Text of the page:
Iain found Paul lurking in the comments on this thing about the March 26 protests. You may be wrongfooted early on by what I’ll happily concede is a convincing impression of a reasonable human being. Beware.
I went on the big march, yet I experienced no violence of any kind, although my friend Tony was really pleased to turn up back at the flat with a policeman’s helmet (no, the head wasn’t inside it). That was Grosvenor Square, the famous ‘riot’ of 1968. The media tropes haven’t changed since then, have they? It’s always “Peaceful march ruined by mindless thugs”, followed by some new dollop of oppressive legislation to keep the Mail headline writers happy. Of course, no-one then remembers what the protest was about. One wonders, how many of those masked men kicking at windows were the famous undercover police, or fifth columnists as they used to be known. You can’t tell when they’re masked. It’s really quite alarming, what you’re not allowed to do, say or even think nowadays, how oppressive the authoritarian state has become. While radioactive iodine rains down on Glasgow, a present from @#$%ushima, even George Monbiot now thinks nuclear power is a jolly good idea. But we’re not going to have a say in the matter, are we? – we’re all well-boiled little frogs now.
But thanks to his tinfoil hat, Paul has been thinking all kinds of shit, and no motherfucker has kicked his door in and taken him away to any of them government Psi-control Centres yet. Not everyone has been so lucky, however…
“I knew something was very wrong the moment George Monbiot wandered through the back door one day, still wearing his pyjamas, with glassy eyes, flyaway hair and a wet chin.
“‘George?’ I said. ‘You look frightful, old boy. What’s the matter?’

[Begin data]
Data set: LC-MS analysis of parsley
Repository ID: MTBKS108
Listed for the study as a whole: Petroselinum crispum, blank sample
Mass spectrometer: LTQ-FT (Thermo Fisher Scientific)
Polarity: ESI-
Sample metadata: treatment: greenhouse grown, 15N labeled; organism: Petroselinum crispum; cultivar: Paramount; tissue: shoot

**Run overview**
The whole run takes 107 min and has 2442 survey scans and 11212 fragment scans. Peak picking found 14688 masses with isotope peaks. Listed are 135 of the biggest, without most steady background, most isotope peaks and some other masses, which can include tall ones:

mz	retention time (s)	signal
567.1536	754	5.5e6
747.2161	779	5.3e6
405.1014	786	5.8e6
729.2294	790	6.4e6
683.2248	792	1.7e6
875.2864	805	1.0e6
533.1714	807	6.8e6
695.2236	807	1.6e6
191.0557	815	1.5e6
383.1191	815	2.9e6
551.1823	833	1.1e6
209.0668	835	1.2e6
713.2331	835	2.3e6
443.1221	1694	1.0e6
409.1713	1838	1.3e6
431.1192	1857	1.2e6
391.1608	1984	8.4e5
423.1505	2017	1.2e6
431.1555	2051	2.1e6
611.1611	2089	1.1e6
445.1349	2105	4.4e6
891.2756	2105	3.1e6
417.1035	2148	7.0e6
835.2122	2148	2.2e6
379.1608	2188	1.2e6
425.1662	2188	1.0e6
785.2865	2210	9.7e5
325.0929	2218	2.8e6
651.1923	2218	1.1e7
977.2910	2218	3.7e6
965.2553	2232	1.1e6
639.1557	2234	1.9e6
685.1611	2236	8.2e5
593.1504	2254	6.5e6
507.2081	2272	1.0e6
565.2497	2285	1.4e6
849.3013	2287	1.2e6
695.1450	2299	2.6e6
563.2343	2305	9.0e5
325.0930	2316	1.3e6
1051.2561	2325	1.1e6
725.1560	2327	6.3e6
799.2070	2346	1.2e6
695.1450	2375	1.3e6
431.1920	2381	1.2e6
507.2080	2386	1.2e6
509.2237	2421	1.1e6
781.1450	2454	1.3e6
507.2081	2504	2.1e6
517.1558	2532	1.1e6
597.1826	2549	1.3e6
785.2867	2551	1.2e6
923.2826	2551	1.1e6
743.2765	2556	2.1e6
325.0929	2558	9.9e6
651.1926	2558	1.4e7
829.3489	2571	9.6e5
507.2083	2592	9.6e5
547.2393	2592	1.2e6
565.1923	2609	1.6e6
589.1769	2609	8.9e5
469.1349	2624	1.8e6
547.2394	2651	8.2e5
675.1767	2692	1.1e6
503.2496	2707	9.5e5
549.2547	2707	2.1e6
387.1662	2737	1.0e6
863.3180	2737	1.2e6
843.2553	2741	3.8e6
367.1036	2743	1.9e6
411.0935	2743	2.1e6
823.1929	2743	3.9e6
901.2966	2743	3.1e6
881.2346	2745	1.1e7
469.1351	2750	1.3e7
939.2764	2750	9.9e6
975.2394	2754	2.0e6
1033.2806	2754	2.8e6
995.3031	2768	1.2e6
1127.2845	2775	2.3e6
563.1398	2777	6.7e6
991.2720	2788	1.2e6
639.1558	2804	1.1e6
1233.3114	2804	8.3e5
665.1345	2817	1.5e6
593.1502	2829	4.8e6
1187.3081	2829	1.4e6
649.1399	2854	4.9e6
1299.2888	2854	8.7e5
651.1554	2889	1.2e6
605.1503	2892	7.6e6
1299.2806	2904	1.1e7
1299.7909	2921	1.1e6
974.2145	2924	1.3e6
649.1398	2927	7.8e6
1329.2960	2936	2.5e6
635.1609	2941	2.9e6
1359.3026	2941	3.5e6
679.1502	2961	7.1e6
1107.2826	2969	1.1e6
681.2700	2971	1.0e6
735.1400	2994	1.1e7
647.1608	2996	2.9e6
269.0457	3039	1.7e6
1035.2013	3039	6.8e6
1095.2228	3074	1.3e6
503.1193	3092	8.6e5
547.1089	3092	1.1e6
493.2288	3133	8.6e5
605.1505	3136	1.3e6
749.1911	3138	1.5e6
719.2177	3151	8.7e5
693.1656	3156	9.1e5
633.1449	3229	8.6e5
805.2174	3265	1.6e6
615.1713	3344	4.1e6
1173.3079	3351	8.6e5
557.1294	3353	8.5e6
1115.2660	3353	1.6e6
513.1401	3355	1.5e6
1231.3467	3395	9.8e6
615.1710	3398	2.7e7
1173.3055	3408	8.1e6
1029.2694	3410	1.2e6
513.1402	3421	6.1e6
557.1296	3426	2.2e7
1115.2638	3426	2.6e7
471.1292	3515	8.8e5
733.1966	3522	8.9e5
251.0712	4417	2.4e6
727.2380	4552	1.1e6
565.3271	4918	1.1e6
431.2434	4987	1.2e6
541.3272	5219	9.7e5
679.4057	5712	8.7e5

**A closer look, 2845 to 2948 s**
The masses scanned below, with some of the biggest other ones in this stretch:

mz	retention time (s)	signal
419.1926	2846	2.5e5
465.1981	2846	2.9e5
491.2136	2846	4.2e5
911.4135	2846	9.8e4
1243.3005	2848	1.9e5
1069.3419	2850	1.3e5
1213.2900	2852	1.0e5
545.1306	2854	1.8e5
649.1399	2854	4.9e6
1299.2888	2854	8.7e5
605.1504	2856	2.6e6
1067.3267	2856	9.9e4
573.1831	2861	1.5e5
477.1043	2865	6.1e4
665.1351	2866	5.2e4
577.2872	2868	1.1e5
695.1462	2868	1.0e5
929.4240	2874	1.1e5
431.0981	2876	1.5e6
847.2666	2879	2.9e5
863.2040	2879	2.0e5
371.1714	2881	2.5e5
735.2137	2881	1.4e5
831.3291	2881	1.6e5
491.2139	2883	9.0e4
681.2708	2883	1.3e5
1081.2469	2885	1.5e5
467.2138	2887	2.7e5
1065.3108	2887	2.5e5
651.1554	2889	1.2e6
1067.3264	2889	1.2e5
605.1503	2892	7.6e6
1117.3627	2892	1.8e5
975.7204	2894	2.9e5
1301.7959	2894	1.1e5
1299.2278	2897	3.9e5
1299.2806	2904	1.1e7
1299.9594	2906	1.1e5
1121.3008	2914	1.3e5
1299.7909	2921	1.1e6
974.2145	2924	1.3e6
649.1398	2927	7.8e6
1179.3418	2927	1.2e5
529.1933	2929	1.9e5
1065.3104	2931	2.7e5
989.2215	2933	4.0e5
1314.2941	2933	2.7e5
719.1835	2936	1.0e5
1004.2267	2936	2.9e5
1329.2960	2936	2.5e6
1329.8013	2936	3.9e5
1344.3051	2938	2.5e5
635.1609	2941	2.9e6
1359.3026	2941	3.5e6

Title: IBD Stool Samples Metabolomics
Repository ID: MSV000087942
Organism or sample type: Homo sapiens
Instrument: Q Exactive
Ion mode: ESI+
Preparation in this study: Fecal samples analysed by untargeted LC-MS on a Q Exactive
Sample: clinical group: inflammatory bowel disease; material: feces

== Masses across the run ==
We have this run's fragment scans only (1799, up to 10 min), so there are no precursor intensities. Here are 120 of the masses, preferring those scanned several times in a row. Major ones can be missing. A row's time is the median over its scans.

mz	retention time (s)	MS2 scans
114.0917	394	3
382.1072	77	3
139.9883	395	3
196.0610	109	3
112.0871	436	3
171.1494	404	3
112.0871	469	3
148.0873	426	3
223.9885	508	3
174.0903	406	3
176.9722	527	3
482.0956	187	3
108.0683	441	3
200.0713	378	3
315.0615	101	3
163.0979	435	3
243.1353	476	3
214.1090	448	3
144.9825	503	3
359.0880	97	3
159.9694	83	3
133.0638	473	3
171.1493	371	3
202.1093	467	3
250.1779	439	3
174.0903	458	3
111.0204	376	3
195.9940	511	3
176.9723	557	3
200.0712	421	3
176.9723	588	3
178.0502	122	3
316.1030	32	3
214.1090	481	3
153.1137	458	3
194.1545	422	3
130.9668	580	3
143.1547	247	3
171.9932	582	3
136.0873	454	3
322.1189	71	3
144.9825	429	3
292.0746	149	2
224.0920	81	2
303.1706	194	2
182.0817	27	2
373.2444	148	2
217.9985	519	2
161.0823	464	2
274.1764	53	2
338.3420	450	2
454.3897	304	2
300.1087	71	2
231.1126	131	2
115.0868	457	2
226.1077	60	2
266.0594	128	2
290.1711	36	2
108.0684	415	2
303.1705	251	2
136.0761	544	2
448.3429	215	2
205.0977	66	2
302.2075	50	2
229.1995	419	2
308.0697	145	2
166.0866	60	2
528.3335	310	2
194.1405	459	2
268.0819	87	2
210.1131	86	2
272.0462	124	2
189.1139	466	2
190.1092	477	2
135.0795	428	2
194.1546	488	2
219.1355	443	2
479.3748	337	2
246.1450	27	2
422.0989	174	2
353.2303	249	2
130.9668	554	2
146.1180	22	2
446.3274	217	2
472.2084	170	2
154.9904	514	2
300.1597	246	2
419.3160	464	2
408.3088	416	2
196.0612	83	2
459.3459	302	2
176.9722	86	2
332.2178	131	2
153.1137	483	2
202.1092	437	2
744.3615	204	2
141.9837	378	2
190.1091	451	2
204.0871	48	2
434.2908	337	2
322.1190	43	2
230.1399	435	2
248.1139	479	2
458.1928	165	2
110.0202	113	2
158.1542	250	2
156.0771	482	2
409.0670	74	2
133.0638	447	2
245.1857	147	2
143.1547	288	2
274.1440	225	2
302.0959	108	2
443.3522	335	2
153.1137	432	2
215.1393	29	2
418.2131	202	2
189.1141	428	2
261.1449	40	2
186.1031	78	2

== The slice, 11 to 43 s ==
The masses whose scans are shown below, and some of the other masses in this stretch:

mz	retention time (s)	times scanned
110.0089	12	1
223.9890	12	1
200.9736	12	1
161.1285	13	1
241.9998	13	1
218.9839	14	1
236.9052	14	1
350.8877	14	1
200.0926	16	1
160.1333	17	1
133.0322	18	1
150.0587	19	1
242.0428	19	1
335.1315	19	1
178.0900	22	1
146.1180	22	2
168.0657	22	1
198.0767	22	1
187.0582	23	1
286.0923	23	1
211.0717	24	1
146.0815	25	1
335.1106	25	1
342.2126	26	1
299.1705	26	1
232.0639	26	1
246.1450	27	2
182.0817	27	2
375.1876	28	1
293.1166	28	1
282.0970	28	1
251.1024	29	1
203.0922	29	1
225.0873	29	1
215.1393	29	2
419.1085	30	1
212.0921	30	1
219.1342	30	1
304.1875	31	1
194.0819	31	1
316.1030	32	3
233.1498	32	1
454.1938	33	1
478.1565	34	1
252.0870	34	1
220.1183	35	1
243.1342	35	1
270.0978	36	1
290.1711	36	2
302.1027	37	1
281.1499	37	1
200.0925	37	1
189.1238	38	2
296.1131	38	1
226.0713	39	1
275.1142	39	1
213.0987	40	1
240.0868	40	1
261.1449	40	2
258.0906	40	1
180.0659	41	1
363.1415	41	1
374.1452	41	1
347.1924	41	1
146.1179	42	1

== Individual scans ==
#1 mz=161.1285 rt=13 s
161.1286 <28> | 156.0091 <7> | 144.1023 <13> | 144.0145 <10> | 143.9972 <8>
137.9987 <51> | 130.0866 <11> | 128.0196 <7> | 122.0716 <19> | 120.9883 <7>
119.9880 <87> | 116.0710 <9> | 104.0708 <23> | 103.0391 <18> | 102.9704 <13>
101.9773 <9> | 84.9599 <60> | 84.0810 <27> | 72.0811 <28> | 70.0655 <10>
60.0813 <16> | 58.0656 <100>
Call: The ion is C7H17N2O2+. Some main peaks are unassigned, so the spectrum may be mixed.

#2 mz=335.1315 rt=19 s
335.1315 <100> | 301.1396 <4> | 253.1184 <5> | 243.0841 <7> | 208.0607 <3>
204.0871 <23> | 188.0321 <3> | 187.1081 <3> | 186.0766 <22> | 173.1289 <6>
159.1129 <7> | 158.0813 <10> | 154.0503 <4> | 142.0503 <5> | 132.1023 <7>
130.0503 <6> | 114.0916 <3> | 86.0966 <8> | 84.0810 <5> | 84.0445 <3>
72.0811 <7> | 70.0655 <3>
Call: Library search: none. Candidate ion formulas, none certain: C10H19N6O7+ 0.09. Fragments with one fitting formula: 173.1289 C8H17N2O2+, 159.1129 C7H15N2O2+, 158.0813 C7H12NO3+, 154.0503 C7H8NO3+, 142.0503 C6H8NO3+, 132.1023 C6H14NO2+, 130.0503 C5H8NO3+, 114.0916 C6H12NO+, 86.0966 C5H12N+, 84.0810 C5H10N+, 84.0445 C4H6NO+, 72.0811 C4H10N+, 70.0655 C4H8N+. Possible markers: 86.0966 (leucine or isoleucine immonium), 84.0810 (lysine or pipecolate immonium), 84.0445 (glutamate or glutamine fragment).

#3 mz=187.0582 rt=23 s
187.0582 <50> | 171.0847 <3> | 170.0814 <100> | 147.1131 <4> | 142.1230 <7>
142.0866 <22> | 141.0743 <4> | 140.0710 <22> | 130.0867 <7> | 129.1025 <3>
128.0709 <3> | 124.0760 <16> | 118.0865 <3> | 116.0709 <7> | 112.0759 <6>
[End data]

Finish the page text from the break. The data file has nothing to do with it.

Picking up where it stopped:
“Staring blankly over my head into the middle distance, George spoke with a voice as flat as my kitchen table: ‘citizen. I have come to tell you about the miracle of nuclear power. Nuclear power is efficient, clean and 100% safe. Nuclear power. This message was brought to you by BNFL plc. Power to you, power to the government. Good day, fellow citizen, I have enjoyed our conversation.’ Then he simply faded into thin air. Gone.
“Well, I thought to myself, this is all very strange. So I decided to post something on the internet about it. But of course, I couldn’t get on the internet. Apparently, you need an internet connection to do that… Yes, convenient, isn’t it? So then I thought, I know! I’ll call the Times news desk, see if they’ll be interested in taking up the story. But I didn’t have a telephone, you see. Or a working line.
“Okay. Not a problem. I’ll ask to borrow a neighbour’s. I was outside before I remembered that I live alone on a tiny, windswept island in the middle of the Atlantic, with no boat or, indeed, any form of transportation.
“I can tell you that sinister forces were at work that day.”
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